The last line: The three Armies march on, each face glowing.
Actually, the Long March was done by three CPC armies separately. One was Mao's 1st Red Army from Jiangxi Soviet, another was Zhang Guotao's 4th Red Army from Hubei soviet, the third one was He Long's 2nd Red Army from west part of Hubei. Here, Mao was glad all three Red Armies were together.
Kunlun mountain is a huge snow mountain in Northwestern China. In Chinese legendary it's resided by some gods.
Mount Liupan (1935.10)Edit
Line 3: If we fail to reach the Great Wall we are not men,
This famous quote of Mao inspires millions of tourists visiting the Great Wall each year.
Snow (1936.02) Edit
This poem is almost certainly the most famous poem by Mao. It was written in 1936, but was not published until Mao went to Chongqing in 1945 to hold peace talks with Jiang Jieshi. It caused quite a stir among Chinese intellectuals at that time.
In the first half Mao praised the grandeur beauty of northern China in the winter. The more interesting part is the second half, where Mao listed some of the greatest Emperors in China, include Qin Shihuang, the first Emperor of China; Han Wudi, the great Han emperor who defeated Huns; Tang Taizong(Li Shimin), the second Emperor of Tang Dynasty; Emperor Taizu of Song, the Emperor who started Song Dynasty; and Genghis Khan. Here Mao hints he aspires to be even greater than these emperors.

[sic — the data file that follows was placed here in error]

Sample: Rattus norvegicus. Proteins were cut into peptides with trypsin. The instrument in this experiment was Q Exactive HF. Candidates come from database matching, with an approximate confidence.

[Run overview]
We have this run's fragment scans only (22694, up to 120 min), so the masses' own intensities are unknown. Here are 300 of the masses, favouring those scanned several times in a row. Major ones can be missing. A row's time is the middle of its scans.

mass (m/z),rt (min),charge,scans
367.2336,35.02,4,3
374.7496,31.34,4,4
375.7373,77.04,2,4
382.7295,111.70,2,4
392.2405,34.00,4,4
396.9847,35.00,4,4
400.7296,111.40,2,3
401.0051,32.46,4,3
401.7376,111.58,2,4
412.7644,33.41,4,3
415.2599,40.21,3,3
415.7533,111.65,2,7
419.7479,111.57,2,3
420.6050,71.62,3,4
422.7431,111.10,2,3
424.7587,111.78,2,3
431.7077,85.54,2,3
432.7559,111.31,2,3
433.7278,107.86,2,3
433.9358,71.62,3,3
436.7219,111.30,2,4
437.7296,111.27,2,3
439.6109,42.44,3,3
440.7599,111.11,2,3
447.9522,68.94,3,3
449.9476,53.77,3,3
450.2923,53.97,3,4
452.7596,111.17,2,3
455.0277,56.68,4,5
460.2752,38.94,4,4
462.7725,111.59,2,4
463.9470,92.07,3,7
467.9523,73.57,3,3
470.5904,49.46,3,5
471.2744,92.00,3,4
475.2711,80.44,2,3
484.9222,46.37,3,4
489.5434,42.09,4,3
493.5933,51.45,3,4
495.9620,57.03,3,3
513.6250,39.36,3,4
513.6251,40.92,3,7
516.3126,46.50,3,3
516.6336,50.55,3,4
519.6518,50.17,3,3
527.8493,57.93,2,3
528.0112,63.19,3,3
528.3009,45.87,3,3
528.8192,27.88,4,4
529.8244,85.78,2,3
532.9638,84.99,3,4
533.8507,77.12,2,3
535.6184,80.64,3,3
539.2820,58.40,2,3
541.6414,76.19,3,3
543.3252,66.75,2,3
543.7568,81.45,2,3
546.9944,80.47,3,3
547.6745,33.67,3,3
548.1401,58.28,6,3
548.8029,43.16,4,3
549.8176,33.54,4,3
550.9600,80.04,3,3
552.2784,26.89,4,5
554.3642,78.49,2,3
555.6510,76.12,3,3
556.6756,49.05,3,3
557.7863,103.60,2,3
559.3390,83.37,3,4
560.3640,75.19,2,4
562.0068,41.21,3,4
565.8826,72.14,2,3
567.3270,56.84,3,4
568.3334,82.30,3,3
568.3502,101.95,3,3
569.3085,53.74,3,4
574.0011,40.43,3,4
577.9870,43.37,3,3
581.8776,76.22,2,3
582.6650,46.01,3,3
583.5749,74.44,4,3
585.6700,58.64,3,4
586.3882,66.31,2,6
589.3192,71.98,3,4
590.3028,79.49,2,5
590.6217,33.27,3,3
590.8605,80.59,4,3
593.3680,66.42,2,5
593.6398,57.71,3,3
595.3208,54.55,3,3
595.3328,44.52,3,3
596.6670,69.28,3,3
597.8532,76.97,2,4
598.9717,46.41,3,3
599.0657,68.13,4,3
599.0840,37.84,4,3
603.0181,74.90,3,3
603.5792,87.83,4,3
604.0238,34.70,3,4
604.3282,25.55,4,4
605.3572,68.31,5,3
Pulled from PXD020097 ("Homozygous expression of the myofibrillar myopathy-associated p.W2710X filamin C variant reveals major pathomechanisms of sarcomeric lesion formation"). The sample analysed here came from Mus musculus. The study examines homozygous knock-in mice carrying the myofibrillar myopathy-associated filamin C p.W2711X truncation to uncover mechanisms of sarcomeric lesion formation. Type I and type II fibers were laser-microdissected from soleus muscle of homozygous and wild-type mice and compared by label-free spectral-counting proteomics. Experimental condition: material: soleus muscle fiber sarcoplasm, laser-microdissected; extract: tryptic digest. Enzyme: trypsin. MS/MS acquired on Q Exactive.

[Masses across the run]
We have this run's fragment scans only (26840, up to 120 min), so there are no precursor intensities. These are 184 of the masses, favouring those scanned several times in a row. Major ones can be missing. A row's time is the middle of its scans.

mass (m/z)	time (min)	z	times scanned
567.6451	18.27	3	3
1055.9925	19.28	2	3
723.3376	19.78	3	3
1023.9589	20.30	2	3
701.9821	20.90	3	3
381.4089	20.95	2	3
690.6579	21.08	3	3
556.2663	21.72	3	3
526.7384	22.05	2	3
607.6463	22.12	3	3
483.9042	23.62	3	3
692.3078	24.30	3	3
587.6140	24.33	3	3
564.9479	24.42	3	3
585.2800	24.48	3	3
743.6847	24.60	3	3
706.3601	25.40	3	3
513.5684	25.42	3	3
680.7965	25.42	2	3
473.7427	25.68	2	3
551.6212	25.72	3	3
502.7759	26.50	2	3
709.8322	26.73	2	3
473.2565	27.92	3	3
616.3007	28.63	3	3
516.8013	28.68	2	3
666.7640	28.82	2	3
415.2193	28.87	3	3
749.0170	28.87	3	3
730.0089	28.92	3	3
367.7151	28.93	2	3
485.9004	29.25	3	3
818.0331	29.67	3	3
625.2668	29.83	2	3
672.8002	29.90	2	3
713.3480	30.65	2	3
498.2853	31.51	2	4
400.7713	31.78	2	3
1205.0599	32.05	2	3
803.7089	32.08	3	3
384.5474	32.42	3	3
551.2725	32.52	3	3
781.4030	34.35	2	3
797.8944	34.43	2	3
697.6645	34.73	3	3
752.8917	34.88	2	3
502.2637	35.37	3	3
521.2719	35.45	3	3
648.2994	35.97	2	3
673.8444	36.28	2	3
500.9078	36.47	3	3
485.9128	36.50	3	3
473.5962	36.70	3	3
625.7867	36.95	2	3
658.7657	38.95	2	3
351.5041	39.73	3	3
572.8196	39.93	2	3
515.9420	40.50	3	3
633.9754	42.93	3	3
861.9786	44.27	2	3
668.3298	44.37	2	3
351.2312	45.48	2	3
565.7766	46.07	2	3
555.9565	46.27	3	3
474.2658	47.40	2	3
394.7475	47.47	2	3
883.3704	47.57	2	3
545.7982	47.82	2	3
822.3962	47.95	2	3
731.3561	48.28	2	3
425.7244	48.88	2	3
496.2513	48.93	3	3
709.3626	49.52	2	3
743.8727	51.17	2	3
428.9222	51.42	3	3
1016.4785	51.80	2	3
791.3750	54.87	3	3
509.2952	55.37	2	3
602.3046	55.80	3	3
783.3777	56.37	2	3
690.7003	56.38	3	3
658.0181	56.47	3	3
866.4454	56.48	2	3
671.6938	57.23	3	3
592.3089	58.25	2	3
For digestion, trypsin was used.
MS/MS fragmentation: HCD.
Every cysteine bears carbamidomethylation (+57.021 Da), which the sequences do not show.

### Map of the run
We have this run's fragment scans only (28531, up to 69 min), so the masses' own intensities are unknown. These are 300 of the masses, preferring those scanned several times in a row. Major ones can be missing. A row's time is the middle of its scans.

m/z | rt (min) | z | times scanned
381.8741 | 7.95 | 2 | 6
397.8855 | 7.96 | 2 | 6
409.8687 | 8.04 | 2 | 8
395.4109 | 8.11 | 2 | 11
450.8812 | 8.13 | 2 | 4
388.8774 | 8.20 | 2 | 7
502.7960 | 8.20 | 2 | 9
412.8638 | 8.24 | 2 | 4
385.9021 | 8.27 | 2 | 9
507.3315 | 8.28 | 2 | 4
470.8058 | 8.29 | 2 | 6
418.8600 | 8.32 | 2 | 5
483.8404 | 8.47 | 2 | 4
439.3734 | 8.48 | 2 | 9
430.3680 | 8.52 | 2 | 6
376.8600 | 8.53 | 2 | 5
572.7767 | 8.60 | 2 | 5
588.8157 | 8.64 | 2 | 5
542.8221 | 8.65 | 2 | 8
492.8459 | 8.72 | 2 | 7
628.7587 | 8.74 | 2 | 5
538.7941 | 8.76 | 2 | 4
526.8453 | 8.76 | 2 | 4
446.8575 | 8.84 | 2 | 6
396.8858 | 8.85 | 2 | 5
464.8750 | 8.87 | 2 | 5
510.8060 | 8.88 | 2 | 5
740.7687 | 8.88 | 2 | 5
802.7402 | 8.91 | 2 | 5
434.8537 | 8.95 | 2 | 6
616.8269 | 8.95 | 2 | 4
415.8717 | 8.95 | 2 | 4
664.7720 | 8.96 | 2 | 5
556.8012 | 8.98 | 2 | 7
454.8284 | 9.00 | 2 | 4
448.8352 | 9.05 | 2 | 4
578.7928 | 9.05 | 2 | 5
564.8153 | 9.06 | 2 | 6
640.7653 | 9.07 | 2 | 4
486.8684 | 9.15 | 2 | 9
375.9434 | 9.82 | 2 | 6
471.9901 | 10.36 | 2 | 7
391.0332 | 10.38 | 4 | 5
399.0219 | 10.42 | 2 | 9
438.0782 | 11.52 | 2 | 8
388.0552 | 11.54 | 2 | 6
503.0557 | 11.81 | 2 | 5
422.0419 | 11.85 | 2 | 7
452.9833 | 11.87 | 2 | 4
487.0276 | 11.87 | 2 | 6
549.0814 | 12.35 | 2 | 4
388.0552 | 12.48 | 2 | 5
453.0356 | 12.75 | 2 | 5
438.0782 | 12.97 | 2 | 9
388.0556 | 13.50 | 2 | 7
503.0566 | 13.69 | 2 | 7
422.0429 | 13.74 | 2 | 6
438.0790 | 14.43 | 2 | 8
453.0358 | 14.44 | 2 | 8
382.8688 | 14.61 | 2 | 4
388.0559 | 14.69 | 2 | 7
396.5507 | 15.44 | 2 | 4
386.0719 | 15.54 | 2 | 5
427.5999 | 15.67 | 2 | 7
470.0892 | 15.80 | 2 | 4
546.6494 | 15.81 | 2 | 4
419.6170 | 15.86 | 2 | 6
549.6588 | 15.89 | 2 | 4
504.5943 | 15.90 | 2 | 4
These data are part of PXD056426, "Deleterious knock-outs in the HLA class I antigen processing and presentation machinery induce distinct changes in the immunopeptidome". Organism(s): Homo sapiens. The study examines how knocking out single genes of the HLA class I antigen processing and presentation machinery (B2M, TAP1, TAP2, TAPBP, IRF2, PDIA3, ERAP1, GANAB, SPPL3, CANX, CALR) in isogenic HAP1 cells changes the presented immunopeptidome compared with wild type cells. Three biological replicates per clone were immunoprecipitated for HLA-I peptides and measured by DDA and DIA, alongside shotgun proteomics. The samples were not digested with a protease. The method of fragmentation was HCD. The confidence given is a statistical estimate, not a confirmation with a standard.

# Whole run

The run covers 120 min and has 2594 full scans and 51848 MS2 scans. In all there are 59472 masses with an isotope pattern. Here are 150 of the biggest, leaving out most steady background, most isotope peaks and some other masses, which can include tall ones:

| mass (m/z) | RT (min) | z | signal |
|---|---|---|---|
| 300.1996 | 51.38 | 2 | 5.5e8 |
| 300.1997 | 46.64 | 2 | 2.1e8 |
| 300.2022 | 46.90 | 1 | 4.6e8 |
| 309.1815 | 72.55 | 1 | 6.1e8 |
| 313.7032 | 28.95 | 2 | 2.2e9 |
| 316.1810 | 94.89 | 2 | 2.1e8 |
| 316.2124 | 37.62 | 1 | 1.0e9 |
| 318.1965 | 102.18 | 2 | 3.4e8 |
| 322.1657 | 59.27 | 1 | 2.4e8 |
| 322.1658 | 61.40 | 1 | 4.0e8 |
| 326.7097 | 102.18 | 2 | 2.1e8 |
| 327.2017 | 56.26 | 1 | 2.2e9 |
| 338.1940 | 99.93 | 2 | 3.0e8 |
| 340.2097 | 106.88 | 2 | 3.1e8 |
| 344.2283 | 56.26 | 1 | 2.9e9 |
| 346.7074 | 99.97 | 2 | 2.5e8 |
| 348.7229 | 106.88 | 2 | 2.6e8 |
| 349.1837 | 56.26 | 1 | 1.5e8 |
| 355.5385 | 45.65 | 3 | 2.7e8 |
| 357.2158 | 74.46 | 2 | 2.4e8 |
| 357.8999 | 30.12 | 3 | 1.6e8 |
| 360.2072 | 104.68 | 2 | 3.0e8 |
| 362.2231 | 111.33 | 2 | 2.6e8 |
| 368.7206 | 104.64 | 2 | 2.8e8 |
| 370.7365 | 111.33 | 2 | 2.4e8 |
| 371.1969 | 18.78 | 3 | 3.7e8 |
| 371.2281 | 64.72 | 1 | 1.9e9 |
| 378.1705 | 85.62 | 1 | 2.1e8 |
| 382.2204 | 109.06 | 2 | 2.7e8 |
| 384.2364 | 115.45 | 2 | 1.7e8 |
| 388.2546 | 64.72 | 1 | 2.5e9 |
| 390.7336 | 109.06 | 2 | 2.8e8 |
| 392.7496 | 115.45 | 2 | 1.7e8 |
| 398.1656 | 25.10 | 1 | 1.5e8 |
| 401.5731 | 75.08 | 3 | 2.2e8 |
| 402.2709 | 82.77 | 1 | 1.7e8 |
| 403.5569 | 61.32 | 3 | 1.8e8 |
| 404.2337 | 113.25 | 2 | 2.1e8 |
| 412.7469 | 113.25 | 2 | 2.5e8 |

The PLA Captures Nanjing (1949.04) Edit
Line 1: Over Zhong Mountain swept a storm, headlong,
Zhong Mountain is a hill at the suburb of Nanjing.
Line 2: Great River means Yangtze River
Line 3-4: The city, a tiger crouching, a dragon curling, outshining its ancient glory;
Nanjing, a great city, had been the capital of six dynasties in Chinese history. Strategiests said this city was like a "crouching tiger", and a "curling dragon".
Line 7: And not ape Xiang Yu the conqueror seeking idle fame.
Xiang Yu is the hero who lead the uprising that toppled Qin Dynasty. After winning the war against Qin dynasty, Xiang Yu fought against Liu Bang for the control of China. Xiang Xu was defeated and killed himself. His tragic story was immortalized in the famous Beijing Opera: Farewell My Concubine.
Reply to Mr. Liu Yazi (1950.10) Edit
Line 1: "Crimson Land", similar to " Divine Land ", is another way Chinese people call their own country.
Line 5: "Yutian", a place in Xinjiang, here means far away places.